- NATO Kosovo Force
- Operation Allies Refuge
- Operation Enduring Freedom
- Operation Freedom’s Sentinel
- Operation Inherent Resolve
- Operation Iraqi Freedom
- Operation New Dawn
- Operation Octave Shield
- Operation Odyssey Lightning
- Operation Spartan Shield
- Task Force Sinai
- U.S. Africa Command Operations
- U.S. Central Command operations
- The People Behind The Sacrifice
Navy Explosive Ordnance Disposal 1st Class (Diver) Joseph A. McSween
Died April 6, 2007 Serving During Operation Iraqi Freedom
26, of Valdosta, Ga.; assigned to Explosive Ordnance Disposal Unit 11, Naval Air Station Whidbey Island, Wash.; died April 6 from enemy action while conducting combat operations near Kirkuk, Iraq. Also killed were Chief Explosive Ordnance Disposal (Diver) Gregory J. Billiter and Explosive Ordnance Disposal 2nd Class (Diver) Curtis R. Hall.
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Whidbey Island sailor’s body returns to Nebraska
The Associated Press
YORK, Neb. — A sailor stationed at Whidbey Island who was killed in Iraq returned home April 13.
Mourners lined city streets as the body of Joseph A. McSween was taken from the airport to a funeral home in York, Neb.
The 26-year-old petty officer first class was killed April 6 near Kirkuk. He was killed with two other sailors who also were bomb specialists.
McSween, who was from Valdosta, Georgia, graduated from York College in 2003.
He met his wife, Erin, at the school. She decided that he would be buried in the town where they met. The couple has two little girls — 5-year-old Lily and 2-year-old Gwyneth.
The funeral is scheduled for April 17 at York’s City Auditorium.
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Slain Georgia sailor laid to rest in Nebraska
The Associated Press
YORK, Neb. — Hundreds of people attended funeral services April 17 for a slain Georgia sailor who attended York College and considered the Nebraska town home.
Navy Petty Officer 1st Class Joseph Adam McSween, 26, of Valdosta, Ga., died April 6 near Kirkuk in northern Iraq when a rocket hit his vehicle, the Pentagon said.
More than 250 flags lined Sixth Street in York for a processional to the city auditorium Tuesday morning, and to Greenwood Cemetery, where McSween was buried.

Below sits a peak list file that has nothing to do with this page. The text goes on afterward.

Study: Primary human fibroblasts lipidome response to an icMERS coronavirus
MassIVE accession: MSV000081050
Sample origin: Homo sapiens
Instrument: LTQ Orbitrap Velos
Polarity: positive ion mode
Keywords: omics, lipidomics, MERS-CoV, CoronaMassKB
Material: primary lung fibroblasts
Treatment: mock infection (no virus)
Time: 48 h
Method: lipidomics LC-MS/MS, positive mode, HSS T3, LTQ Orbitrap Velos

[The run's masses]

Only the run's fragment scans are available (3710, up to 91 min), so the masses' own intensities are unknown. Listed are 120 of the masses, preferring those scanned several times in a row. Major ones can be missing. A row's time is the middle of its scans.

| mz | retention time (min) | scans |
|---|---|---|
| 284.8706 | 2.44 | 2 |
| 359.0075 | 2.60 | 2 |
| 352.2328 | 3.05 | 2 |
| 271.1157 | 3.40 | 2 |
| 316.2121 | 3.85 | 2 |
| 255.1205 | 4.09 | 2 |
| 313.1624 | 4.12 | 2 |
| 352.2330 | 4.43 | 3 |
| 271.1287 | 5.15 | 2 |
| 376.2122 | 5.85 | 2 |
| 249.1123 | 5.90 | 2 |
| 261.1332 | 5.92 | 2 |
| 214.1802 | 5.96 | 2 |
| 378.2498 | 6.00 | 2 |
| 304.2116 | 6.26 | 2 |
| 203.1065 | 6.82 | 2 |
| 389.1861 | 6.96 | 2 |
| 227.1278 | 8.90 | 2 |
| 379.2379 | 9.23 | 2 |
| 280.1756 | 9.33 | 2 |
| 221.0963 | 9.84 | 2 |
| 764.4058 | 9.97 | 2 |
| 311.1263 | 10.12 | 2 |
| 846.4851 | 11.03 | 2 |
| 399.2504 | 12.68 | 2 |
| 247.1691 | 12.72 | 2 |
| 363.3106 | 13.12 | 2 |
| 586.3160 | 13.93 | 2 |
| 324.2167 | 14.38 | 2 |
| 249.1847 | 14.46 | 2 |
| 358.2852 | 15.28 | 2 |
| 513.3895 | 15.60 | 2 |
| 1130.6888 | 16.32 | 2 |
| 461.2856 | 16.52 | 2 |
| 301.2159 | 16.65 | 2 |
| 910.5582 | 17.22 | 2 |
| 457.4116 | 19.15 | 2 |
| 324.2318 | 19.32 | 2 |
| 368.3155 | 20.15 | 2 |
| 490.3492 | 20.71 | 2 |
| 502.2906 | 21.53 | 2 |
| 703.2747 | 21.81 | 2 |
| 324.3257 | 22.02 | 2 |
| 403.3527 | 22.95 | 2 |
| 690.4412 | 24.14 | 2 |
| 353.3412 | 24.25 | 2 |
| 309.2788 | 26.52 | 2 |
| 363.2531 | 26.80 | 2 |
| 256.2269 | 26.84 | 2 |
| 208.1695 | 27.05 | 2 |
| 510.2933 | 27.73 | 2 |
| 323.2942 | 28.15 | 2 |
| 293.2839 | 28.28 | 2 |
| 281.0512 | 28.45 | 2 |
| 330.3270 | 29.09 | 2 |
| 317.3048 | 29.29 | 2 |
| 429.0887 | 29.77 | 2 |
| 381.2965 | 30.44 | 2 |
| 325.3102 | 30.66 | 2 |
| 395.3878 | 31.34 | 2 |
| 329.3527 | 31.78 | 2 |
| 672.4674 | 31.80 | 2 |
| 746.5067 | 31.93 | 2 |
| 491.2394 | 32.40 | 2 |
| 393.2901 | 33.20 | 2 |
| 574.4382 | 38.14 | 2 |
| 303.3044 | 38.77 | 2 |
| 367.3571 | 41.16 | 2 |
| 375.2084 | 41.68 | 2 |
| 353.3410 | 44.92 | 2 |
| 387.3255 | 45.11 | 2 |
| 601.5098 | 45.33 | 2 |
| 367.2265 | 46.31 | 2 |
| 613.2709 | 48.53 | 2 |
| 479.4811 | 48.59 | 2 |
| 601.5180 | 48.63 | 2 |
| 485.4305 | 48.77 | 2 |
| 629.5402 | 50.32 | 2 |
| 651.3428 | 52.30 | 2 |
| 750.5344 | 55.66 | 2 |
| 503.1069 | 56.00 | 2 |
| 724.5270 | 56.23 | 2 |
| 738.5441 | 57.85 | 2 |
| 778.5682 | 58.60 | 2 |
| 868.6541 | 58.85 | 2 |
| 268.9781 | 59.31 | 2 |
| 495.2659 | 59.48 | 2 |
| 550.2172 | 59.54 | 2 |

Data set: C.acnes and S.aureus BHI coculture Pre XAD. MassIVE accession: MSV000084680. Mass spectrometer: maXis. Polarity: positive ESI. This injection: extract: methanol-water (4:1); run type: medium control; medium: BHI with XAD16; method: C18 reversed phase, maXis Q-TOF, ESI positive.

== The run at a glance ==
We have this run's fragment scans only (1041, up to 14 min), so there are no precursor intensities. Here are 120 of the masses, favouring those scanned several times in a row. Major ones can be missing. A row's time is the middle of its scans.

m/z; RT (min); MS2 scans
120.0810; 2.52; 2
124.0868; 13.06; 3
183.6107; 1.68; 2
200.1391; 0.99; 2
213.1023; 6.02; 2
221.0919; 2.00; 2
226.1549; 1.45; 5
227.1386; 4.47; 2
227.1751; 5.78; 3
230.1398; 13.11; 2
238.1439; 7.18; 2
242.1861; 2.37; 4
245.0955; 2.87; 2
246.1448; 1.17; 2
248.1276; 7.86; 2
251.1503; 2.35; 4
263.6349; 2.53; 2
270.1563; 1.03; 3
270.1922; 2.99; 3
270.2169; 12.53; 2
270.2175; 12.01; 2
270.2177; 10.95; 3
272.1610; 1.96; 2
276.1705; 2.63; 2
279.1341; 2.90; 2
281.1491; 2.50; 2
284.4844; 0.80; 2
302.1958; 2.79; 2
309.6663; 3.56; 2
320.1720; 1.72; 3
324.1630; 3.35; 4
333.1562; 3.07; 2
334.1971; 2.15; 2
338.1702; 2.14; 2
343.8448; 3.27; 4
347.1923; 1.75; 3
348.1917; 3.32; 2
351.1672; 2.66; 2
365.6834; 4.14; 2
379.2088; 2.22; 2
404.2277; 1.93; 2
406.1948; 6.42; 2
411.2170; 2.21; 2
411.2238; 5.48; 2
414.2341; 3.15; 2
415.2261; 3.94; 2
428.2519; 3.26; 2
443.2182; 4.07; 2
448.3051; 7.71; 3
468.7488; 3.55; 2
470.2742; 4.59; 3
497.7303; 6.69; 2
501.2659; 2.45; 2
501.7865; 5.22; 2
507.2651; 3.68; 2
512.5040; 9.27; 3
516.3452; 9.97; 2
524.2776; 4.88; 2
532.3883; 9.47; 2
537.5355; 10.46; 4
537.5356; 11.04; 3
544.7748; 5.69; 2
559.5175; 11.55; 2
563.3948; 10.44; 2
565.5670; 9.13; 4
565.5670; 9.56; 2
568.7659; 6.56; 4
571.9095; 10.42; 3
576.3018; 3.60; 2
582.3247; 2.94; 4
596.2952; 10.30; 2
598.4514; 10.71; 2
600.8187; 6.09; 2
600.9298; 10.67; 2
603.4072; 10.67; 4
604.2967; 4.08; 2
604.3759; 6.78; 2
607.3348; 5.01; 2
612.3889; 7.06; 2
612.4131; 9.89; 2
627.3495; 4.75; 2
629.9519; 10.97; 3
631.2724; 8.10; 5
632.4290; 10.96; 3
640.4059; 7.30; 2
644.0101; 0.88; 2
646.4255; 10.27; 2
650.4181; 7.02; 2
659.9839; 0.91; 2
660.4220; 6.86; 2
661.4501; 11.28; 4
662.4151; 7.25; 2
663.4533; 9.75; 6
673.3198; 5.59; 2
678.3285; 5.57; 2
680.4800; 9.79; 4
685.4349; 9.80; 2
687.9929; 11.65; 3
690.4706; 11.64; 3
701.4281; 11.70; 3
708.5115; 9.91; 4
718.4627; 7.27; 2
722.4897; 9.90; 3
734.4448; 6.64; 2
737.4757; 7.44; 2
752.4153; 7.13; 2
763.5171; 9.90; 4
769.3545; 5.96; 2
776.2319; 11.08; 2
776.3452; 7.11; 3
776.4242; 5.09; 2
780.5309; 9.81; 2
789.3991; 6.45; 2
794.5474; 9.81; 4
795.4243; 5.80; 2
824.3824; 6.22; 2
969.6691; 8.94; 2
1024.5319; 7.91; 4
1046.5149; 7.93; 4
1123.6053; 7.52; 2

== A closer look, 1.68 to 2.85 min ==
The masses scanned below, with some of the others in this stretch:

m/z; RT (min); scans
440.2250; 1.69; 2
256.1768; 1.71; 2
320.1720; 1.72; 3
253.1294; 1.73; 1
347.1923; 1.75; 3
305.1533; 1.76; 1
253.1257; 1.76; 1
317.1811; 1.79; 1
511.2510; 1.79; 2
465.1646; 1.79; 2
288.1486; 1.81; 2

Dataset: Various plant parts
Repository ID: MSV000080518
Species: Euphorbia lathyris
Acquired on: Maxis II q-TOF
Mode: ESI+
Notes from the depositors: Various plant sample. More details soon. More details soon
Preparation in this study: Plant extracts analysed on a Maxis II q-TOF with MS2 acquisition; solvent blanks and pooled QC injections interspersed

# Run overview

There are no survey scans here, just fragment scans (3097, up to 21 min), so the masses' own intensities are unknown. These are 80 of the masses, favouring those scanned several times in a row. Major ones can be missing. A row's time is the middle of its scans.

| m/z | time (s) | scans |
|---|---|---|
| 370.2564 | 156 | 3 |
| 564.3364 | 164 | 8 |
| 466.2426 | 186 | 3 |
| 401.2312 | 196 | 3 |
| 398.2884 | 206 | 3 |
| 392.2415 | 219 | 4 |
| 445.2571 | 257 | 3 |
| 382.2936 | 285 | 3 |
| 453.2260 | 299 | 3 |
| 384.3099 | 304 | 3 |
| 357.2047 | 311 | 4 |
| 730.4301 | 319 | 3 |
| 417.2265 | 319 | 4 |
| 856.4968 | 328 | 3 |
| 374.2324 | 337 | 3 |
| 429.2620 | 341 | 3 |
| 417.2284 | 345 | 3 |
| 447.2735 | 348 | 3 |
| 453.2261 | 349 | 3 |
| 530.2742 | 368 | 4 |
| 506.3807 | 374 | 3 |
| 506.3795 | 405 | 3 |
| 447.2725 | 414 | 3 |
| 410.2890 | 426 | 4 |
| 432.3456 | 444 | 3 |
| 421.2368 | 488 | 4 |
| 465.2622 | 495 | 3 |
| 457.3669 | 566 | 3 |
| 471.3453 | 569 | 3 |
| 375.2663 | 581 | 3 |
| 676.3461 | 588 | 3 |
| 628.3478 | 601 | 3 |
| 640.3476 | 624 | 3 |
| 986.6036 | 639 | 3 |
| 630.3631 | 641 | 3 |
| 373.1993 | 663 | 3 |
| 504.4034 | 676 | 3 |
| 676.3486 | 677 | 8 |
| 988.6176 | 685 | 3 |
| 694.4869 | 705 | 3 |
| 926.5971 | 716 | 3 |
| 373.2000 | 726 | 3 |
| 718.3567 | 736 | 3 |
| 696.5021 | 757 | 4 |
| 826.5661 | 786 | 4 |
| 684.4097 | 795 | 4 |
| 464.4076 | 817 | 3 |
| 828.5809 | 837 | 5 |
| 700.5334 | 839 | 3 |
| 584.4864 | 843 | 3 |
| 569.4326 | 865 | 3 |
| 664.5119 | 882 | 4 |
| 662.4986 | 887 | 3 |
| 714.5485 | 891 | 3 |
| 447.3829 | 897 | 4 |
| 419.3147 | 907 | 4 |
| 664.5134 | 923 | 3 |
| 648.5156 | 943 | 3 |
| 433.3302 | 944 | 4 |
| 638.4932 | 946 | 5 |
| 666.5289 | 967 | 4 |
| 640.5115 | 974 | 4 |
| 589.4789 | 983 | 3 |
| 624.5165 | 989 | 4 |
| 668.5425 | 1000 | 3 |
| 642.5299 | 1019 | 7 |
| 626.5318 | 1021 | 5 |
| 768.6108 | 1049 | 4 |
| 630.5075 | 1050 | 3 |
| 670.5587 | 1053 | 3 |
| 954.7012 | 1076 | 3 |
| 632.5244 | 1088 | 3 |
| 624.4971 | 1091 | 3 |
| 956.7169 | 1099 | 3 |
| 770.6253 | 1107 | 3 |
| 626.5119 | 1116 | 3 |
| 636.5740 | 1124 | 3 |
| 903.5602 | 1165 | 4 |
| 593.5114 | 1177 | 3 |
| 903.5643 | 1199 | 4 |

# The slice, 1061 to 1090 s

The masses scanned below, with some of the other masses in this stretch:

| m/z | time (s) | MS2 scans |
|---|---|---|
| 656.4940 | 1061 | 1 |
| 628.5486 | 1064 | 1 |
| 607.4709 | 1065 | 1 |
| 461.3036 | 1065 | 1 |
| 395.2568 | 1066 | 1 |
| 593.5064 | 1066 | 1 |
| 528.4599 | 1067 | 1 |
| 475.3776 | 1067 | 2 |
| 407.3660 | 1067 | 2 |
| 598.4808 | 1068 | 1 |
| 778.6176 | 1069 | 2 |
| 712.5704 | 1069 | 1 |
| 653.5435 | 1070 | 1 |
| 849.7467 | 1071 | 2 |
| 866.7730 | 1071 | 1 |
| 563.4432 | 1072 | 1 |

Randy Leppell, the leading petty officer of Adam’s team in Iraq, spoke at the funeral. He said he flew into town with the casket and saw all the flags lining the streets for Adam, businesses shut down and hundreds of people turned out for a funeral of a man many didn’t know.
“One thing I remember about Adam, one story he told was that he called back to some crazy little town called York, Nebraska, I’d never heard of, and he told me he hadn’t been to the school for a while,” Leppell said. “But the admissions officer still remembered his name. ... He couldn’t believe it. I couldn’t believe it. I think it speaks volumes for the people of York.”
National Guard members erected an avenue of flags usually saved for Memorial Day weekend and gave out hundreds of smaller flags to bystanders.
The York College Choir sang at the funeral, and classes at the college were canceled so students could attend the funeral.
McSween graduated from York College in 2001. He was assigned to Explosive Ordnance Disposal Unit 11, based at Whidbey Island, Wash. Also killed in the attack were Chief Petty Officer Gregory J. Billiter, 36, of Villa Hills, Ky., and Petty Officer 2nd Class Curtis R. Hall, 24, of Burley, Idaho, the Defense Department said. The three were specialists in identifying explosive materials and disarming them.
McSween attended Valdosta High School and graduated from Georgia Christian. He attended York College on a track scholarship.
He is survived by his wife, Erin, whom he met at York College, and daughters Lily, 5, and Gwyneth, 2, of Oak Harbor, Wash.
The son of Bob and Florence McSween, he had two brothers, Robert and Kyle, and a sister, Angela.
“To Erin, Lilly, Gwyneth ... the people of York, his friends and family, I apologize for not bringing Adam back alive,” Leppell said. “I’ll never forgive myself for it.”
“But I know Adam would have forgiven me. And that’s pretty much the only thing that’s getting me through today.”